About The Climb


Firefighters will climb the 98 storeys, or 1504 stairs of Sydney Tower Eye wearing full structural Firefighting ensemble and air sets with a combined weight of over 20Kg. At a vertical rise of 820 feet, the climb to the observation deck is a gruelling challenge. Each floor of the stairwell is dedicated patients of MND both past and present. It’s a harrowing journey supporting those living with the horrific disease.


The event began in 2015, raising $180,000 for MND research. In 2016 a further $510,990 was raised and in 2017 another $630,000 was raised thanks to overwhelming support from the firefighting community and the general public. This makes over $1,300,000 raised since 2015 through this event.


MND research is a cause that is very close to the heart of NSW firefighter Matt Pridham, as best friend Adam Regal was diagnosed with Motor Neurone Disease and given a very short life expectancy.

“Ten years ago we lost an uncle to MND. He was the first to be diagnosed in our family. He passed away just 18 months later. My father in 2011 was going through the process of seeing the doctors. From then, he was downhill straight away. It was just over 12 months before he passed away. And then not even twelve months later, I was hit with the same trap.” Adam Regal

Adam, a loving husband and father of two, has pledged to raise as much money and awareness for this disease as possible. The Firefighters Climb for MND began in 2015 in honour of Adam and all other families in Australia living with MND, with a pledge to do everything possible to find the next MND breakthrough.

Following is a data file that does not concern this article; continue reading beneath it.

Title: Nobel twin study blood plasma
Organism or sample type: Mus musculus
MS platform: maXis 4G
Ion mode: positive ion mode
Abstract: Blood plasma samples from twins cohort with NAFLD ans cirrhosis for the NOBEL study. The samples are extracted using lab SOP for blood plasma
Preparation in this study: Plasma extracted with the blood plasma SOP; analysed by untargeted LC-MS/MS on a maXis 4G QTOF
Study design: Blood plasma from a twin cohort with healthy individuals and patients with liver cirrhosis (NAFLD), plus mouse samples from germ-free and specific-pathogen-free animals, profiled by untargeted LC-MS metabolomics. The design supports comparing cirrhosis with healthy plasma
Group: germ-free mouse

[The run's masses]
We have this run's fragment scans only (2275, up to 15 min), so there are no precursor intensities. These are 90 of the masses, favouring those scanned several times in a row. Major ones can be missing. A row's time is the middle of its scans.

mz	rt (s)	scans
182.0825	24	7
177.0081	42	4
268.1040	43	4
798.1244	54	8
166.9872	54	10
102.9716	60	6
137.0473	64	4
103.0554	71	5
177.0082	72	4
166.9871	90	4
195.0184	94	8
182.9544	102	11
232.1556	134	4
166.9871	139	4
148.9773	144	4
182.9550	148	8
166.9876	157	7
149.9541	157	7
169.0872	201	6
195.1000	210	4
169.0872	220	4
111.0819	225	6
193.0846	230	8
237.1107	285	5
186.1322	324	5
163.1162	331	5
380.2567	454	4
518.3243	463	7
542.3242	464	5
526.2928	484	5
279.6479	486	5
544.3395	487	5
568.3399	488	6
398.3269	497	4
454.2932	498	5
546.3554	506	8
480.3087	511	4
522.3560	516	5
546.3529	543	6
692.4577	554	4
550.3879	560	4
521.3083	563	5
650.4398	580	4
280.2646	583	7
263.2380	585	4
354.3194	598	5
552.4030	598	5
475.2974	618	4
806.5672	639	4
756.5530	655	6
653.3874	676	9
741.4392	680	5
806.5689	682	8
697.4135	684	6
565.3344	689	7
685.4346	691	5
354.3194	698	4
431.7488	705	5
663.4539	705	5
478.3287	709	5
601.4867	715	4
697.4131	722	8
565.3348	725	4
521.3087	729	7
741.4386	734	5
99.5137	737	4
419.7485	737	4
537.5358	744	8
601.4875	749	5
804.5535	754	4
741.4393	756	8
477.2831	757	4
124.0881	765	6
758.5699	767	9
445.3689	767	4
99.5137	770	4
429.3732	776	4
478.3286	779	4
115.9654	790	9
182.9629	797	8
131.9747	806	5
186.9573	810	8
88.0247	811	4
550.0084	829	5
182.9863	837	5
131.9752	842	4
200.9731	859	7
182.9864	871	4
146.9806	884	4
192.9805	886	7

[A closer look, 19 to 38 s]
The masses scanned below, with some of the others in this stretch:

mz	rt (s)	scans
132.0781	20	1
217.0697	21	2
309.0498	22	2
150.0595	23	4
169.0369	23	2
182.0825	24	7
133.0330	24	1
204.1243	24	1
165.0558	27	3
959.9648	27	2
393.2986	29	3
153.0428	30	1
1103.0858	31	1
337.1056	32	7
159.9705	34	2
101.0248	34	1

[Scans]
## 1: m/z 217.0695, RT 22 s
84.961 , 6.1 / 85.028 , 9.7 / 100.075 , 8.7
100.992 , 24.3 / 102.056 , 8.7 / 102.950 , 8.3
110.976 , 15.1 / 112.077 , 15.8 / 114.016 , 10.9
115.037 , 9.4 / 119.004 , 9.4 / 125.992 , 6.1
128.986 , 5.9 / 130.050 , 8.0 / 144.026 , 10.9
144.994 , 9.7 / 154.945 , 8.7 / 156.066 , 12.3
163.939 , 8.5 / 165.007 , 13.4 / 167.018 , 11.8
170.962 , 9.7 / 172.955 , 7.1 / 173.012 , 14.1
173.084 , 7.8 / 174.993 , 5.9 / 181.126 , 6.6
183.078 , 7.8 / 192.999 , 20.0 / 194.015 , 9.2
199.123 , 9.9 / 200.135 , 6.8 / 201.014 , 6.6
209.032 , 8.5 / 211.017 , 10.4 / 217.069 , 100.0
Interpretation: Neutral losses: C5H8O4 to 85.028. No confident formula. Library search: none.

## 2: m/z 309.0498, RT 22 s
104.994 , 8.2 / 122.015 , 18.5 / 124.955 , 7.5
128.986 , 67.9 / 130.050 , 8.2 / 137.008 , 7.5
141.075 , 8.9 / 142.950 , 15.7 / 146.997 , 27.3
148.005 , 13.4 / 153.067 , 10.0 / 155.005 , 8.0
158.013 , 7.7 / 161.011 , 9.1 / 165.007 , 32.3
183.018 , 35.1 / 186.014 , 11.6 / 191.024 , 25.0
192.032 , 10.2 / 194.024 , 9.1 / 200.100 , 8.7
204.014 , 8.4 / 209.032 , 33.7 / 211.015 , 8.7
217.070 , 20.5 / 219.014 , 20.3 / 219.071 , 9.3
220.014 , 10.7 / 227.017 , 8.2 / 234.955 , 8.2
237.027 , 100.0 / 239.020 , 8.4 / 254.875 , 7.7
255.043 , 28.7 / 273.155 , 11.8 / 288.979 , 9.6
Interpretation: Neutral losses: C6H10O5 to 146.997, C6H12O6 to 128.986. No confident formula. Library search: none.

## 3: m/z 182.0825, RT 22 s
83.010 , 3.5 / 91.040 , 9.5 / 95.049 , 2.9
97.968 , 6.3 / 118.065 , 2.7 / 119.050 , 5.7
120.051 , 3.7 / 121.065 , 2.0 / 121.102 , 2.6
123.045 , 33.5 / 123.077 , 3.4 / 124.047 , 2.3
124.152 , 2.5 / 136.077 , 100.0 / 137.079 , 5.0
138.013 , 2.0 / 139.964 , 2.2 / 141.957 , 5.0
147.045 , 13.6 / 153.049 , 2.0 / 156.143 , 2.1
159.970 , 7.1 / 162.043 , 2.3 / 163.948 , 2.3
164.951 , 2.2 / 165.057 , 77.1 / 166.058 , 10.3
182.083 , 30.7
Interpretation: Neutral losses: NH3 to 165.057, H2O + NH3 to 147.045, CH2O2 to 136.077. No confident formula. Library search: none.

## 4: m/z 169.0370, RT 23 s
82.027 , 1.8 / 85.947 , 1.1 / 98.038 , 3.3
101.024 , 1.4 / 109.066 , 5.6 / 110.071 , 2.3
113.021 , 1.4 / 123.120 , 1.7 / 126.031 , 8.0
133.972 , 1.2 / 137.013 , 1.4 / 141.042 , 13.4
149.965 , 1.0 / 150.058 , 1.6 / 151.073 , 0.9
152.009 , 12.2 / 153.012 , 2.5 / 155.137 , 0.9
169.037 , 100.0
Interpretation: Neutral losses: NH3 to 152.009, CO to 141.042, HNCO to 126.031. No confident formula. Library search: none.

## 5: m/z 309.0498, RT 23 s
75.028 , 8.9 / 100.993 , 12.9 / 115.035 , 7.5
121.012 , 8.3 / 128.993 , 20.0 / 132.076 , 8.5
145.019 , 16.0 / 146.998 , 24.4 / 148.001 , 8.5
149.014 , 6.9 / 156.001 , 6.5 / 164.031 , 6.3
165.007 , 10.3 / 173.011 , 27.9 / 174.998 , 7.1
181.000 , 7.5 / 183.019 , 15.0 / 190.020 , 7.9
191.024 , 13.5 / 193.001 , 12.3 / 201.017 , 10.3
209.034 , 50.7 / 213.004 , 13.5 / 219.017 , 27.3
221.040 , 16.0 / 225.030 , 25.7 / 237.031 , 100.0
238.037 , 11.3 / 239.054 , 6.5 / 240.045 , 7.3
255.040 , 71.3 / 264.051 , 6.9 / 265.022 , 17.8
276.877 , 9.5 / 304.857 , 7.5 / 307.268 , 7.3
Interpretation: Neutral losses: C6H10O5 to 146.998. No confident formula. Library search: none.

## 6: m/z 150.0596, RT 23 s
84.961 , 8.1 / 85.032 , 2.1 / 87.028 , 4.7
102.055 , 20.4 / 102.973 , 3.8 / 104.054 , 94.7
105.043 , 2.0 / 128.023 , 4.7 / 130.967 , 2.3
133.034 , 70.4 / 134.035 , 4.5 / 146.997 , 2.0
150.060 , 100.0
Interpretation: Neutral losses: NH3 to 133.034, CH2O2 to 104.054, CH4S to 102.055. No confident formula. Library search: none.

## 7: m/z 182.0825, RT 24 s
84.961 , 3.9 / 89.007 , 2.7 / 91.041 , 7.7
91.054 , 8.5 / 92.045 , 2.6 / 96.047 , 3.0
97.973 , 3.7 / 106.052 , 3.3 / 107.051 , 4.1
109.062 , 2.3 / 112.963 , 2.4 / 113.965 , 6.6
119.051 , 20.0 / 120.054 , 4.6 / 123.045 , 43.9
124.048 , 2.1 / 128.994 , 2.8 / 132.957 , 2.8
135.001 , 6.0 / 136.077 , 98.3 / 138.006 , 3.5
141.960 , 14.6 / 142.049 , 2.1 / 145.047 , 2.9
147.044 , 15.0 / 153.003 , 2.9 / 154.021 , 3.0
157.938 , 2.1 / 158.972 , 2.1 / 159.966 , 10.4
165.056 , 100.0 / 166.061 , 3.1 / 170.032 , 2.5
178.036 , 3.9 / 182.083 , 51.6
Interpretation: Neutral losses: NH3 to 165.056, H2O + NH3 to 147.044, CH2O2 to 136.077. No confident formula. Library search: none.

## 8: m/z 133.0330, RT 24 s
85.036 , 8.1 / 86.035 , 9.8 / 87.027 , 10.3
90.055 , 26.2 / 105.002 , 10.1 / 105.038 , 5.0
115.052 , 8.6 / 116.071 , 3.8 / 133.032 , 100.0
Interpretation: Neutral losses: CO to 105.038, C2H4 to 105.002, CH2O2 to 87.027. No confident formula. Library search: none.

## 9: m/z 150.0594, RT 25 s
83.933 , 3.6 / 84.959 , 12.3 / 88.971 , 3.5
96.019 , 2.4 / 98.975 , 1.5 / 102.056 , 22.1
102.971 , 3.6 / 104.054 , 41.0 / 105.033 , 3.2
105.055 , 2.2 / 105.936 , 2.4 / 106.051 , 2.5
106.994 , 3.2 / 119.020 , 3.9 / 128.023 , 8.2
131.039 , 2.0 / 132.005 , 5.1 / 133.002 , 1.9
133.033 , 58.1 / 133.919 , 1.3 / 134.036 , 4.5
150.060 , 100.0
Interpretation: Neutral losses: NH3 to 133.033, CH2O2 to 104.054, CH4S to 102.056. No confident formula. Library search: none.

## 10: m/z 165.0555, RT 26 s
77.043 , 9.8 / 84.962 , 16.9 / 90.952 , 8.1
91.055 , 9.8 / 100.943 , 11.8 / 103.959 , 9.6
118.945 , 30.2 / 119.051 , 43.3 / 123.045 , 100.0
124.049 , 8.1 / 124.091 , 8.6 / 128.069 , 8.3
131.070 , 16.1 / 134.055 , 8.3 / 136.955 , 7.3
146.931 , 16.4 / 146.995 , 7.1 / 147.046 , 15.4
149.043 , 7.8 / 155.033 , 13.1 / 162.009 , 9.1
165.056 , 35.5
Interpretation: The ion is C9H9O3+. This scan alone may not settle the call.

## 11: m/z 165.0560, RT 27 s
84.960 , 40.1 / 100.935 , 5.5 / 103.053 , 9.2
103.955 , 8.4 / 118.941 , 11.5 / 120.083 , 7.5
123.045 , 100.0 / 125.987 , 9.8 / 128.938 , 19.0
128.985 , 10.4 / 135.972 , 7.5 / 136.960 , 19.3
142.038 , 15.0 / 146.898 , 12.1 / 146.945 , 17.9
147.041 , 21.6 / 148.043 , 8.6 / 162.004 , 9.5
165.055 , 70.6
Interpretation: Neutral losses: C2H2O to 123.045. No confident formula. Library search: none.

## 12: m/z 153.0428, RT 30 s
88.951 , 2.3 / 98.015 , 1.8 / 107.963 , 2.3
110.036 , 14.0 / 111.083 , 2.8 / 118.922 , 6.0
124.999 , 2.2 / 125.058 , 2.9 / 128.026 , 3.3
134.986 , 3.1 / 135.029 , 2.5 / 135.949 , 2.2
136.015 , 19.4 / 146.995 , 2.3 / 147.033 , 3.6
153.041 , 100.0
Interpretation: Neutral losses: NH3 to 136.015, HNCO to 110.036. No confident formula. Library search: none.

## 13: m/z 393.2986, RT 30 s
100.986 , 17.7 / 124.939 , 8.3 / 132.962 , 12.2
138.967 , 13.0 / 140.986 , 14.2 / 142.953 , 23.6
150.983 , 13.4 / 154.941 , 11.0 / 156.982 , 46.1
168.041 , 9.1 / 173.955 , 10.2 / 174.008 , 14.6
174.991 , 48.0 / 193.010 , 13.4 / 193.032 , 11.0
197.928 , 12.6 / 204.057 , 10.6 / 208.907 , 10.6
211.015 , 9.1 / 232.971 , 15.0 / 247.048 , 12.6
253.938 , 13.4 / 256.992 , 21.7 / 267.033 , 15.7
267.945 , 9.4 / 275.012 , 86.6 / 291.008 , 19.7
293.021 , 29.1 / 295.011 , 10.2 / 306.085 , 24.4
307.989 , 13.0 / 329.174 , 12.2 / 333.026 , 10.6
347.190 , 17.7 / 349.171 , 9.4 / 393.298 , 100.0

Where Does the Money Go?

Macquarie University houses Australia’s largest MND research facility. Currently Macquarie University employs over 70 researchers and 12 clinicians involved in the research effort into MND. All researchers work together in the one facility, on the one topic, with one aim: To stop MND.

There are many facets to the clinical and research effort into MND at Macquarie University.  The research begins in the MND clinic, where we collaborate with our patients to understand the biological processes of this dreadful disease. As a result of the fundraising effort since 2015, for the first time ever Macquarie has started two new clinical trials to slow and stop MND. This is a huge step forward and gives hope to people living with MND.


This event is open only to firefighters and volunteer firefighters. Members of the general public are not permitted to enter.